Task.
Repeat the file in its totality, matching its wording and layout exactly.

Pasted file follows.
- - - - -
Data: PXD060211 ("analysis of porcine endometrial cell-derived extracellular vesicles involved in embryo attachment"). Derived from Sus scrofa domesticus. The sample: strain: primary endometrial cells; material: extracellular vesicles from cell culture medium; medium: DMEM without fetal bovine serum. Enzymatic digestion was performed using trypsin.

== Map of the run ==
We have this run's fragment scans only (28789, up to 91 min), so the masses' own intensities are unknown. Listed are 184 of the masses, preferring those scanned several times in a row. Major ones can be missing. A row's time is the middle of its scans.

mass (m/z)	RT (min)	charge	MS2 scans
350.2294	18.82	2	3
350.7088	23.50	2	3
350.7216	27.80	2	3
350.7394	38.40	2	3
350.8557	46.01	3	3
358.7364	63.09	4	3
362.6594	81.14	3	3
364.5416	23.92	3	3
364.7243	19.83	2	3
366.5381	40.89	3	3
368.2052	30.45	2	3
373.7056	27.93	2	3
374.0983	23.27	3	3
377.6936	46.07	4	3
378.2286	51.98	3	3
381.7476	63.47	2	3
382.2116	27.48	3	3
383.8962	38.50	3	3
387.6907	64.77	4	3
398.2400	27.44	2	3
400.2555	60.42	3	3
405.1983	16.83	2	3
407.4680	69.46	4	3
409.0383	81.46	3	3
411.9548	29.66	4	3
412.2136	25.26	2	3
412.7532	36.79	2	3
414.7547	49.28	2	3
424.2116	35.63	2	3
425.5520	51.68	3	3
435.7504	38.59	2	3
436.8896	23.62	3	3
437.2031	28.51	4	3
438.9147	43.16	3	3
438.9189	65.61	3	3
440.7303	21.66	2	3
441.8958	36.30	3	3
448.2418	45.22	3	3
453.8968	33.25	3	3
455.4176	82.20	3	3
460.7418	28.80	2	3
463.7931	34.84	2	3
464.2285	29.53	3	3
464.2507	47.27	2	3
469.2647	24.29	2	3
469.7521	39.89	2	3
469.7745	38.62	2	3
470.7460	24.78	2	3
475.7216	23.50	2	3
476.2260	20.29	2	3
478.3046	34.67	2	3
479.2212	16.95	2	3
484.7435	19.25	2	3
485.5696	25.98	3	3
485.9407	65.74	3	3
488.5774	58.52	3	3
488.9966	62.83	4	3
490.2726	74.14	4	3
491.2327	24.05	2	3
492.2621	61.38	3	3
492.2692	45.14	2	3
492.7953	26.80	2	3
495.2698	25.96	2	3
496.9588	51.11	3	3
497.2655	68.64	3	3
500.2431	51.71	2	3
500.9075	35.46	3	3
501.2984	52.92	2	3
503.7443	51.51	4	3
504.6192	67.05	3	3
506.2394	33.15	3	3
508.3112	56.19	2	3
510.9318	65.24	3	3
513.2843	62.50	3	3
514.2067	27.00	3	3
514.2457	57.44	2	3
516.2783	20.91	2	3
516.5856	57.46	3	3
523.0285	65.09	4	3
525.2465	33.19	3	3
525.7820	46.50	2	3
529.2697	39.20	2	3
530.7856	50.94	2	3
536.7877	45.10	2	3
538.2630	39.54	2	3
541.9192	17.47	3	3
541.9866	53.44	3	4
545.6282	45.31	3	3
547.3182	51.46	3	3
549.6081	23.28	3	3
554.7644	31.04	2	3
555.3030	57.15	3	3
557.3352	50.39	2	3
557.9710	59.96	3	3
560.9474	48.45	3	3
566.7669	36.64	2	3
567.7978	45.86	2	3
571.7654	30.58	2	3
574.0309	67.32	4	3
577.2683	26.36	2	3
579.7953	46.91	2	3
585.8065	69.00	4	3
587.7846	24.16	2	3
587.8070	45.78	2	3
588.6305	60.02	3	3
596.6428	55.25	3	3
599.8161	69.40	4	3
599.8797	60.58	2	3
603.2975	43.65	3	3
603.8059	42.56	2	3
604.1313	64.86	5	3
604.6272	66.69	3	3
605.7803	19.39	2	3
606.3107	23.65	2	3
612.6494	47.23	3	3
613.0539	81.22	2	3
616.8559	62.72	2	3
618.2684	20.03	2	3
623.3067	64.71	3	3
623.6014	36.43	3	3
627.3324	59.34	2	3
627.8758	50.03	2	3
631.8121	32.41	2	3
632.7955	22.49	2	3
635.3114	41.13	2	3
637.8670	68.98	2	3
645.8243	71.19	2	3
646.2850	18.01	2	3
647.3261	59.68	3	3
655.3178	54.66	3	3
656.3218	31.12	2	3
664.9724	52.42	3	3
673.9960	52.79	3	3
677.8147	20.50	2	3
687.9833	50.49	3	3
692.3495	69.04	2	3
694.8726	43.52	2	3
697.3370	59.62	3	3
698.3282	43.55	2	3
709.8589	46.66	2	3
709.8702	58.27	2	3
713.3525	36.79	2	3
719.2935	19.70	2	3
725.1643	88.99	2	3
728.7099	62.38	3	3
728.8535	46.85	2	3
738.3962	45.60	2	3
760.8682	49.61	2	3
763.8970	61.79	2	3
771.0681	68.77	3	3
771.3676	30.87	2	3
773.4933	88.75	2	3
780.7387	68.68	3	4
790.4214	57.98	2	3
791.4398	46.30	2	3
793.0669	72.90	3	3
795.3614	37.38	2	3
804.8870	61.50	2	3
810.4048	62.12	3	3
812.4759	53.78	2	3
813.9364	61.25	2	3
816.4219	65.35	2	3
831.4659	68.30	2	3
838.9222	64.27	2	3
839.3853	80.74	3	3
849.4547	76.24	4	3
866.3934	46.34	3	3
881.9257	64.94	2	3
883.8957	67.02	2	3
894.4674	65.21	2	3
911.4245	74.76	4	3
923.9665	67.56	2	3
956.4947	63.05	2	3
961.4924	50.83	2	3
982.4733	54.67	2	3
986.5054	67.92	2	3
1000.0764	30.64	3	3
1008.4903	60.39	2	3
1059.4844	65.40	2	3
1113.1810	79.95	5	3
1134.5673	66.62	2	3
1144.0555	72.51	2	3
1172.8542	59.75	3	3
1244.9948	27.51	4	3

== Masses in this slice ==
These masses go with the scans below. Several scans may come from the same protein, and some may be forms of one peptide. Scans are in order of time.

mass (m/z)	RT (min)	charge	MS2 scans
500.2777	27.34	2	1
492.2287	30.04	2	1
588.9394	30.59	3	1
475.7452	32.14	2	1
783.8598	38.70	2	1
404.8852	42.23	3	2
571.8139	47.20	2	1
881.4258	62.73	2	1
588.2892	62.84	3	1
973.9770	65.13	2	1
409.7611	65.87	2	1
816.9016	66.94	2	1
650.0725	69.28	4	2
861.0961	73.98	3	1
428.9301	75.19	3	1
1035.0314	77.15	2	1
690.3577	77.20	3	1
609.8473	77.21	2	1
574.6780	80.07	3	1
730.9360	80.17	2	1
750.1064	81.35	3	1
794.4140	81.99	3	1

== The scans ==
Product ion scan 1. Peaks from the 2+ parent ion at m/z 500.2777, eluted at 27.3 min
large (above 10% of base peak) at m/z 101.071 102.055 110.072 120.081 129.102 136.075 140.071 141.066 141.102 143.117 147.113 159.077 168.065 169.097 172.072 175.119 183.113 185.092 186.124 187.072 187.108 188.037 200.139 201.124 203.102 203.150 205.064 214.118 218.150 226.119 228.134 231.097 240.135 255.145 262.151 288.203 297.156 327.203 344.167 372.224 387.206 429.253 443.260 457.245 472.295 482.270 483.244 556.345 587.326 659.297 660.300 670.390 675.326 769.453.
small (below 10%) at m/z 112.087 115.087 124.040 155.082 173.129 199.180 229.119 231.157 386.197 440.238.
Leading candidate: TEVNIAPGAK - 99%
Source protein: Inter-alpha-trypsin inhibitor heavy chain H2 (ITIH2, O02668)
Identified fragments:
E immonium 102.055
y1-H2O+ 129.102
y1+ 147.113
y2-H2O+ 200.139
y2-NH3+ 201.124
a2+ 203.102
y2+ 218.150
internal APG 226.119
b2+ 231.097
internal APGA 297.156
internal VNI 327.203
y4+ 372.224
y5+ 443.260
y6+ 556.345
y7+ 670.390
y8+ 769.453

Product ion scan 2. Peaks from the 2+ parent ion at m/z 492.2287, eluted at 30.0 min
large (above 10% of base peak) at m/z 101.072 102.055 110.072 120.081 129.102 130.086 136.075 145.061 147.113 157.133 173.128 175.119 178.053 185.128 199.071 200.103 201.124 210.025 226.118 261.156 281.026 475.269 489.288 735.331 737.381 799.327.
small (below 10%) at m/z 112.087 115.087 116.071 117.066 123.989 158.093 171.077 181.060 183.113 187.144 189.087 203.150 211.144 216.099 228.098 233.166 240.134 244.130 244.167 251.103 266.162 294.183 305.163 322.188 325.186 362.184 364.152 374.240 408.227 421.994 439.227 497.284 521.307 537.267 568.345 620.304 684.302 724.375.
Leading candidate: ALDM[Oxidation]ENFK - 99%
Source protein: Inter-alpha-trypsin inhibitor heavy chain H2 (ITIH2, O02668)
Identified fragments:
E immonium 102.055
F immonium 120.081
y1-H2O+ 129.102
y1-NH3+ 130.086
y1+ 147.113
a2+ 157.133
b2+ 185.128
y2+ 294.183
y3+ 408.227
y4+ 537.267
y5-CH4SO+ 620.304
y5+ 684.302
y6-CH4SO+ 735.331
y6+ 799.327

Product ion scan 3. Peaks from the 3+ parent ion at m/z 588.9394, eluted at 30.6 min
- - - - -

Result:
Data: PXD060211 ("analysis of porcine endometrial cell-derived extracellular vesicles involved in embryo attachment"). Derived from Sus scrofa domesticus. The sample: strain: primary endometrial cells; material: extracellular vesicles from cell culture medium; medium: DMEM without fetal bovine serum. Enzymatic digestion was performed using trypsin.

== Map of the run ==
We have this run's fragment scans only (28789, up to 91 min), so the masses' own intensities are unknown. Listed are 184 of the masses, preferring those scanned several times in a row. Major ones can be missing. A row's time is the middle of its scans.

mass (m/z)	RT (min)	charge	MS2 scans
350.2294	18.82	2	3
350.7088	23.50	2	3
350.7216	27.80	2	3
350.7394	38.40	2	3
350.8557	46.01	3	3
358.7364	63.09	4	3
362.6594	81.14	3	3
364.5416	23.92	3	3
364.7243	19.83	2	3
366.5381	40.89	3	3
368.2052	30.45	2	3
373.7056	27.93	2	3
374.0983	23.27	3	3
377.6936	46.07	4	3
378.2286	51.98	3	3
381.7476	63.47	2	3
382.2116	27.48	3	3
383.8962	38.50	3	3
387.6907	64.77	4	3
398.2400	27.44	2	3
400.2555	60.42	3	3
405.1983	16.83	2	3
407.4680	69.46	4	3
409.0383	81.46	3	3
411.9548	29.66	4	3
412.2136	25.26	2	3
412.7532	36.79	2	3
414.7547	49.28	2	3
424.2116	35.63	2	3
425.5520	51.68	3	3
435.7504	38.59	2	3
436.8896	23.62	3	3
437.2031	28.51	4	3
438.9147	43.16	3	3
438.9189	65.61	3	3
440.7303	21.66	2	3
441.8958	36.30	3	3
448.2418	45.22	3	3
453.8968	33.25	3	3
455.4176	82.20	3	3
460.7418	28.80	2	3
463.7931	34.84	2	3
464.2285	29.53	3	3
464.2507	47.27	2	3
469.2647	24.29	2	3
469.7521	39.89	2	3
469.7745	38.62	2	3
470.7460	24.78	2	3
475.7216	23.50	2	3
476.2260	20.29	2	3
478.3046	34.67	2	3
479.2212	16.95	2	3
484.7435	19.25	2	3
485.5696	25.98	3	3
485.9407	65.74	3	3
488.5774	58.52	3	3
488.9966	62.83	4	3
490.2726	74.14	4	3
491.2327	24.05	2	3
492.2621	61.38	3	3
492.2692	45.14	2	3
492.7953	26.80	2	3
495.2698	25.96	2	3
496.9588	51.11	3	3
497.2655	68.64	3	3
500.2431	51.71	2	3
500.9075	35.46	3	3
501.2984	52.92	2	3
503.7443	51.51	4	3
504.6192	67.05	3	3
506.2394	33.15	3	3
508.3112	56.19	2	3
510.9318	65.24	3	3
513.2843	62.50	3	3
514.2067	27.00	3	3
514.2457	57.44	2	3
516.2783	20.91	2	3
516.5856	57.46	3	3
523.0285	65.09	4	3
525.2465	33.19	3	3
525.7820	46.50	2	3
529.2697	39.20	2	3
530.7856	50.94	2	3
536.7877	45.10	2	3
538.2630	39.54	2	3
541.9192	17.47	3	3
541.9866	53.44	3	4
545.6282	45.31	3	3
547.3182	51.46	3	3
549.6081	23.28	3	3
554.7644	31.04	2	3
555.3030	57.15	3	3
557.3352	50.39	2	3
557.9710	59.96	3	3
560.9474	48.45	3	3
566.7669	36.64	2	3
567.7978	45.86	2	3
571.7654	30.58	2	3
574.0309	67.32	4	3
577.2683	26.36	2	3
579.7953	46.91	2	3
585.8065	69.00	4	3
587.7846	24.16	2	3
587.8070	45.78	2	3
588.6305	60.02	3	3
596.6428	55.25	3	3
599.8161	69.40	4	3
599.8797	60.58	2	3
603.2975	43.65	3	3
603.8059	42.56	2	3
604.1313	64.86	5	3
604.6272	66.69	3	3
605.7803	19.39	2	3
606.3107	23.65	2	3
612.6494	47.23	3	3
613.0539	81.22	2	3
616.8559	62.72	2	3
618.2684	20.03	2	3
623.3067	64.71	3	3
623.6014	36.43	3	3
627.3324	59.34	2	3
627.8758	50.03	2	3
631.8121	32.41	2	3
632.7955	22.49	2	3
635.3114	41.13	2	3
637.8670	68.98	2	3
645.8243	71.19	2	3
646.2850	18.01	2	3
647.3261	59.68	3	3
655.3178	54.66	3	3
656.3218	31.12	2	3
664.9724	52.42	3	3
673.9960	52.79	3	3
677.8147	20.50	2	3
687.9833	50.49	3	3
692.3495	69.04	2	3
694.8726	43.52	2	3
697.3370	59.62	3	3
698.3282	43.55	2	3
709.8589	46.66	2	3
709.8702	58.27	2	3
713.3525	36.79	2	3
719.2935	19.70	2	3
725.1643	88.99	2	3
728.7099	62.38	3	3
728.8535	46.85	2	3
738.3962	45.60	2	3
760.8682	49.61	2	3
763.8970	61.79	2	3
771.0681	68.77	3	3
771.3676	30.87	2	3
773.4933	88.75	2	3
780.7387	68.68	3	4
790.4214	57.98	2	3
791.4398	46.30	2	3
793.0669	72.90	3	3
795.3614	37.38	2	3
804.8870	61.50	2	3
810.4048	62.12	3	3
812.4759	53.78	2	3
813.9364	61.25	2	3
816.4219	65.35	2	3
831.4659	68.30	2	3
838.9222	64.27	2	3
839.3853	80.74	3	3
849.4547	76.24	4	3
866.3934	46.34	3	3
881.9257	64.94	2	3
883.8957	67.02	2	3
894.4674	65.21	2	3
911.4245	74.76	4	3
923.9665	67.56	2	3
956.4947	63.05	2	3
961.4924	50.83	2	3
982.4733	54.67	2	3
986.5054	67.92	2	3
1000.0764	30.64	3	3
1008.4903	60.39	2	3
1059.4844	65.40	2	3
1113.1810	79.95	5	3
1134.5673	66.62	2	3
1144.0555	72.51	2	3
1172.8542	59.75	3	3
1244.9948	27.51	4	3

== Masses in this slice ==
These masses go with the scans below. Several scans may come from the same protein, and some may be forms of one peptide. Scans are in order of time.

mass (m/z)	RT (min)	charge	MS2 scans
500.2777	27.34	2	1
492.2287	30.04	2	1
588.9394	30.59	3	1
475.7452	32.14	2	1
783.8598	38.70	2	1
404.8852	42.23	3	2
571.8139	47.20	2	1
881.4258	62.73	2	1
588.2892	62.84	3	1
973.9770	65.13	2	1
409.7611	65.87	2	1
816.9016	66.94	2	1
650.0725	69.28	4	2
861.0961	73.98	3	1
428.9301	75.19	3	1
1035.0314	77.15	2	1
690.3577	77.20	3	1
609.8473	77.21	2	1
574.6780	80.07	3	1
730.9360	80.17	2	1
750.1064	81.35	3	1
794.4140	81.99	3	1

== The scans ==
Product ion scan 1. Peaks from the 2+ parent ion at m/z 500.2777, eluted at 27.3 min
large (above 10% of base peak) at m/z 101.071 102.055 110.072 120.081 129.102 136.075 140.071 141.066 141.102 143.117 147.113 159.077 168.065 169.097 172.072 175.119 183.113 185.092 186.124 187.072 187.108 188.037 200.139 201.124 203.102 203.150 205.064 214.118 218.150 226.119 228.134 231.097 240.135 255.145 262.151 288.203 297.156 327.203 344.167 372.224 387.206 429.253 443.260 457.245 472.295 482.270 483.244 556.345 587.326 659.297 660.300 670.390 675.326 769.453.
small (below 10%) at m/z 112.087 115.087 124.040 155.082 173.129 199.180 229.119 231.157 386.197 440.238.
Leading candidate: TEVNIAPGAK - 99%
Source protein: Inter-alpha-trypsin inhibitor heavy chain H2 (ITIH2, O02668)
Identified fragments:
E immonium 102.055
y1-H2O+ 129.102
y1+ 147.113
y2-H2O+ 200.139
y2-NH3+ 201.124
a2+ 203.102
y2+ 218.150
internal APG 226.119
b2+ 231.097
internal APGA 297.156
internal VNI 327.203
y4+ 372.224
y5+ 443.260
y6+ 556.345
y7+ 670.390
y8+ 769.453

Product ion scan 2. Peaks from the 2+ parent ion at m/z 492.2287, eluted at 30.0 min
large (above 10% of base peak) at m/z 101.072 102.055 110.072 120.081 129.102 130.086 136.075 145.061 147.113 157.133 173.128 175.119 178.053 185.128 199.071 200.103 201.124 210.025 226.118 261.156 281.026 475.269 489.288 735.331 737.381 799.327.
small (below 10%) at m/z 112.087 115.087 116.071 117.066 123.989 158.093 171.077 181.060 183.113 187.144 189.087 203.150 211.144 216.099 228.098 233.166 240.134 244.130 244.167 251.103 266.162 294.183 305.163 322.188 325.186 362.184 364.152 374.240 408.227 421.994 439.227 497.284 521.307 537.267 568.345 620.304 684.302 724.375.
Leading candidate: ALDM[Oxidation]ENFK - 99%
Source protein: Inter-alpha-trypsin inhibitor heavy chain H2 (ITIH2, O02668)
Identified fragments:
E immonium 102.055
F immonium 120.081
y1-H2O+ 129.102
y1-NH3+ 130.086
y1+ 147.113
a2+ 157.133
b2+ 185.128
y2+ 294.183
y3+ 408.227
y4+ 537.267
y5-CH4SO+ 620.304
y5+ 684.302
y6-CH4SO+ 735.331
y6+ 799.327

Product ion scan 3. Peaks from the 3+ parent ion at m/z 588.9394, eluted at 30.6 min